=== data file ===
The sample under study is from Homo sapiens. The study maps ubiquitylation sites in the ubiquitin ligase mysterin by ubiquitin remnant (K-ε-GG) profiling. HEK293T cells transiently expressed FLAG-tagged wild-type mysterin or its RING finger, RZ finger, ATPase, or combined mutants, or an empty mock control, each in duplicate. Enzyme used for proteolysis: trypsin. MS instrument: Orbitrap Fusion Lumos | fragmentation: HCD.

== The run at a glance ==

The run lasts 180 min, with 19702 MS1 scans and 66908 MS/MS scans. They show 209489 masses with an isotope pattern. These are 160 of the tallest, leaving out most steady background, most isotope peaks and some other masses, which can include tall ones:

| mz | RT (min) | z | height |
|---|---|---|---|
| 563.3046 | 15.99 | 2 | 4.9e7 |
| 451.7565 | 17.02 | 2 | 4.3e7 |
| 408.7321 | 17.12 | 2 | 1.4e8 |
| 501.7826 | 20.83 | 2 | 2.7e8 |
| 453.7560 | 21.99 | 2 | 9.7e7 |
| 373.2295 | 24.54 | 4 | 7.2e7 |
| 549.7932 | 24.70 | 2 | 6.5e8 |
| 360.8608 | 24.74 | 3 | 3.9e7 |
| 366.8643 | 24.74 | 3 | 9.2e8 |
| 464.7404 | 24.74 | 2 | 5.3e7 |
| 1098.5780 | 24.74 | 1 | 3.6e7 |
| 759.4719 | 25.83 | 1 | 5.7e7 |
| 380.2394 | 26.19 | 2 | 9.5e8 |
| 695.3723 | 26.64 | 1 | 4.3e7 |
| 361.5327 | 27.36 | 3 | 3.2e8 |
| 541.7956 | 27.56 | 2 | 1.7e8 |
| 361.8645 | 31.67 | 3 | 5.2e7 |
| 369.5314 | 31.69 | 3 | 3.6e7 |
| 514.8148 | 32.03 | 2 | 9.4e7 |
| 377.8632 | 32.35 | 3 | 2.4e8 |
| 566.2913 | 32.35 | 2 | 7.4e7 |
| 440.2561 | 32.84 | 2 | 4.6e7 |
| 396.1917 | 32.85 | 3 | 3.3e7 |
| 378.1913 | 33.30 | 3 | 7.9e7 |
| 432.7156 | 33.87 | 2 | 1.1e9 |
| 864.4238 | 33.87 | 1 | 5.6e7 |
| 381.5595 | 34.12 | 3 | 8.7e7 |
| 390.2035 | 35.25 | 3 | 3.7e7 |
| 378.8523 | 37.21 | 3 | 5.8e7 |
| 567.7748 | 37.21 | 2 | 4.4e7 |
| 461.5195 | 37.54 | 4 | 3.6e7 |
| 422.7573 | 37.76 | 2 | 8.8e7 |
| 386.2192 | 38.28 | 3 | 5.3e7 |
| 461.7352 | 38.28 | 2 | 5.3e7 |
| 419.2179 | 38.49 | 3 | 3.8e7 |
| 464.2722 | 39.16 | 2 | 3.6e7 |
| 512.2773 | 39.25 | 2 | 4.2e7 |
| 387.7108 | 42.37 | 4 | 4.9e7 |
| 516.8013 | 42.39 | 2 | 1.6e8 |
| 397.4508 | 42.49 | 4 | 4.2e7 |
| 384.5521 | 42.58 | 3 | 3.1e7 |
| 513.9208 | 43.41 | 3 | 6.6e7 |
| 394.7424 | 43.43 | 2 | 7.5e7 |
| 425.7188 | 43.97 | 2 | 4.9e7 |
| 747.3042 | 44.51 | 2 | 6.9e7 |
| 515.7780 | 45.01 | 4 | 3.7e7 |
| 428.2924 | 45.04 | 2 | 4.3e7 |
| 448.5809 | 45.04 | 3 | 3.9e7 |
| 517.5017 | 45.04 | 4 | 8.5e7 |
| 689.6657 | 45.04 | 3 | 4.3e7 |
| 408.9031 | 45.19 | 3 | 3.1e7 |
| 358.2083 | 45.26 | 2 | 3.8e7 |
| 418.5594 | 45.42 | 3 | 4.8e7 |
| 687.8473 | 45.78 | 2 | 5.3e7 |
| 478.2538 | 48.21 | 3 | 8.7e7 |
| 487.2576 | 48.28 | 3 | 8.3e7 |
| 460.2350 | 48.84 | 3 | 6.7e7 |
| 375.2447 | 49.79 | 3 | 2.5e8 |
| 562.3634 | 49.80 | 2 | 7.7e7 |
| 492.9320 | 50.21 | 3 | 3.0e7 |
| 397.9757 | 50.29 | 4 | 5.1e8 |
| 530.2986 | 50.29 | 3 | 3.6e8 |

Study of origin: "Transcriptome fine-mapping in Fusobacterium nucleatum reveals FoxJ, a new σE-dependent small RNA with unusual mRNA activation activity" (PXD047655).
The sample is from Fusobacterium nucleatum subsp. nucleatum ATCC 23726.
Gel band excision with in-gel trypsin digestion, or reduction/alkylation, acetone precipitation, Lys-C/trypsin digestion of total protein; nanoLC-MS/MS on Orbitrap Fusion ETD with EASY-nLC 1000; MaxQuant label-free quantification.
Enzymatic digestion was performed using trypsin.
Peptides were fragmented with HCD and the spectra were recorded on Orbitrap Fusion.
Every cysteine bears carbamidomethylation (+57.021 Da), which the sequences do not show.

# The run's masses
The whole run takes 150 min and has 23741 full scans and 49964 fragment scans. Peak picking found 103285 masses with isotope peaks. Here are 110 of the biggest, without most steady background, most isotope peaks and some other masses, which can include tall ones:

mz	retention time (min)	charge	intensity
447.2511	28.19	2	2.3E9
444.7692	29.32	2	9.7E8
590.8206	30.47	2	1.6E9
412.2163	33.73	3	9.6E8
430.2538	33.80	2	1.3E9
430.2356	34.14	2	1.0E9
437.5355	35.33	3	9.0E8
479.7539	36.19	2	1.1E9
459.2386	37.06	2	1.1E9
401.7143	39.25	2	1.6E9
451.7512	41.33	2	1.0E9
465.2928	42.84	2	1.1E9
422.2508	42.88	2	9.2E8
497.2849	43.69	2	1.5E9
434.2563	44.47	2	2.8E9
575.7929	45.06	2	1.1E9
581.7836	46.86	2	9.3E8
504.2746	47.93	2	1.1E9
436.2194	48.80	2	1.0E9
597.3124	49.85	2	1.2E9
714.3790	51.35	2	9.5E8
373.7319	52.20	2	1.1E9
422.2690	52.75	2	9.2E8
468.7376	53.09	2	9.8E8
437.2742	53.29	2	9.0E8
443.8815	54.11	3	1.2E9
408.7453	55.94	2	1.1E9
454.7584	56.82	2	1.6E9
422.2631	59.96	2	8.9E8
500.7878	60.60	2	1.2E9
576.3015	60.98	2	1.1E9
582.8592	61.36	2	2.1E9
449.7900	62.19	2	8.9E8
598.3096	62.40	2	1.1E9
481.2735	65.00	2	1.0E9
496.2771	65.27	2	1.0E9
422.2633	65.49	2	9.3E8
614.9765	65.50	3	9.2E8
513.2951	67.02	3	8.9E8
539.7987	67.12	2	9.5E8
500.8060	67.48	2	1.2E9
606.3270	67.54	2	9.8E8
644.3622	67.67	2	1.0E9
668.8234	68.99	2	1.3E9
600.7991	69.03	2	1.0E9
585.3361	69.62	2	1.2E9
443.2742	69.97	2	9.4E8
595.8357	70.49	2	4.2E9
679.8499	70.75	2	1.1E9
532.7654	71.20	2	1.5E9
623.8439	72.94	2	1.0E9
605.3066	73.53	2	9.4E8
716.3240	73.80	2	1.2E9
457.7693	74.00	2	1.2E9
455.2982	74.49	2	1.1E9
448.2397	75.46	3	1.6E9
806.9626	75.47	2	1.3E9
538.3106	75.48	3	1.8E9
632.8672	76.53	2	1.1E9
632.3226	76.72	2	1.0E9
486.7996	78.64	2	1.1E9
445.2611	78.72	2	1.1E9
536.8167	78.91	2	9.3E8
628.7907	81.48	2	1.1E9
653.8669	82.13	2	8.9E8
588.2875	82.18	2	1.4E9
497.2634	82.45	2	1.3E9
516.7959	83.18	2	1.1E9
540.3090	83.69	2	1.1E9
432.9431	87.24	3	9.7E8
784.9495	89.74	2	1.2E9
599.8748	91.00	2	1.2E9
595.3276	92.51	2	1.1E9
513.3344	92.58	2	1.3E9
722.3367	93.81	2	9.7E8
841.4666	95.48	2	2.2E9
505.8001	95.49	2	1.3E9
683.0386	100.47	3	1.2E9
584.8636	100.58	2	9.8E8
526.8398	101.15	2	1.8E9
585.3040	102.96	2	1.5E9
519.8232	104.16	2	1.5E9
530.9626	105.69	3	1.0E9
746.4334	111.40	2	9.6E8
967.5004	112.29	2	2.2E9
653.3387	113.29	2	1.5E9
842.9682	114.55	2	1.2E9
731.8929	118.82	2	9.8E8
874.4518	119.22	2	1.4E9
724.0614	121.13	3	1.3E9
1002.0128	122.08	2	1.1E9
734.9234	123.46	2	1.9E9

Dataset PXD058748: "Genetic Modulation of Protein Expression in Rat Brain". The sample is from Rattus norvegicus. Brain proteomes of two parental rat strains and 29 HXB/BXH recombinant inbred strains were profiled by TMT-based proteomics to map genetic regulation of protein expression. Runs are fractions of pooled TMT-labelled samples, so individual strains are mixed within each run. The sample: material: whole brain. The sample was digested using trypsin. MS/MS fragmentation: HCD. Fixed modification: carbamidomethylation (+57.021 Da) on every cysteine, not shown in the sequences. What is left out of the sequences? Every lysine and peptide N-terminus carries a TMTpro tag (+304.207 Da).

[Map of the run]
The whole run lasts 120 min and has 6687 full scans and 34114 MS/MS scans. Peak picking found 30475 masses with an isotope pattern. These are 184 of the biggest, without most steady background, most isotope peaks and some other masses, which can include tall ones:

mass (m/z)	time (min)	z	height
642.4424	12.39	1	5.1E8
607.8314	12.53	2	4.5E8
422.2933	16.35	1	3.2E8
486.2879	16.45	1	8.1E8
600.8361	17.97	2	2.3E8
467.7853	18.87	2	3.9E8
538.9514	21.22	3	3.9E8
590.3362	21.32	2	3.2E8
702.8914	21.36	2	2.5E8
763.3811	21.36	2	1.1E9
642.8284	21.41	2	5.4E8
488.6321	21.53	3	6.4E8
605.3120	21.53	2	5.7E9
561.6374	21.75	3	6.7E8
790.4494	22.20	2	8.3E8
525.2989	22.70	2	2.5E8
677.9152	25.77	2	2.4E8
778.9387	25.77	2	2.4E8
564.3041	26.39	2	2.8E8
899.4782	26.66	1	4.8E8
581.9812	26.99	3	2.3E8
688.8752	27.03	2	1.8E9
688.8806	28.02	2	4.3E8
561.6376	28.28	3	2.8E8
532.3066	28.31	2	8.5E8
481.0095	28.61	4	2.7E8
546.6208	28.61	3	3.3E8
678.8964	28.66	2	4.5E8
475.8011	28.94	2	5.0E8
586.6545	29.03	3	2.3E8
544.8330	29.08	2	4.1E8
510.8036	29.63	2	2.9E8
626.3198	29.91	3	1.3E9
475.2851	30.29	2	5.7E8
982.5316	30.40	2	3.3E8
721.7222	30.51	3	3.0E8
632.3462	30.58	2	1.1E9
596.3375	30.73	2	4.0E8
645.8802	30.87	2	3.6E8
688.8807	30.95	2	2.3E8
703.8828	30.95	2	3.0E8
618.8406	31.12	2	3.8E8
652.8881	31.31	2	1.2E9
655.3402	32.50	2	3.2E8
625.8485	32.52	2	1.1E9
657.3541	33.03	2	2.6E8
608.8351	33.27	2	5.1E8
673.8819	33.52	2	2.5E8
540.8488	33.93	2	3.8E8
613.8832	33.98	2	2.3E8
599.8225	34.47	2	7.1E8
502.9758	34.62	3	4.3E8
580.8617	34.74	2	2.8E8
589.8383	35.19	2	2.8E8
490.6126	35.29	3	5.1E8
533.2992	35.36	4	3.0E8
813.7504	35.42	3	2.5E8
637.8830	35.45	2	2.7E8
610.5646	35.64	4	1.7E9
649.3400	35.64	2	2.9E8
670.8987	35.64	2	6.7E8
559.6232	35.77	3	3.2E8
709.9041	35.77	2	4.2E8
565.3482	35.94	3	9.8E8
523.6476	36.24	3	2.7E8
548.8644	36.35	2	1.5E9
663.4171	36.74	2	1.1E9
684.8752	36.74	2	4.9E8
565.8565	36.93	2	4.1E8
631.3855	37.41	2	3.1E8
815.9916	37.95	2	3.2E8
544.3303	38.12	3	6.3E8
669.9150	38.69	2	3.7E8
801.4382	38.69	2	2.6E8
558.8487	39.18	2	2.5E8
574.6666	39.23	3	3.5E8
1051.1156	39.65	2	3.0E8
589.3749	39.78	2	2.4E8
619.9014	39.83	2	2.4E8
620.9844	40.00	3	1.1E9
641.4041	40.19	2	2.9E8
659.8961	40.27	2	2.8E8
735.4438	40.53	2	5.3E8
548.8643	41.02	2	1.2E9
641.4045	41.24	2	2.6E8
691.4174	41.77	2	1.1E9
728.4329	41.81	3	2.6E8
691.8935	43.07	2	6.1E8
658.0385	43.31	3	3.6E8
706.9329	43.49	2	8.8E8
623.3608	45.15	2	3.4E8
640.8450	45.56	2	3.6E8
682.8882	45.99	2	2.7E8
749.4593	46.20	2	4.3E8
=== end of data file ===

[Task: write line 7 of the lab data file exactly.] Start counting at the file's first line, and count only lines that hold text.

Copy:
| 451.7565 | 17.02 | 2 | 4.3e7 |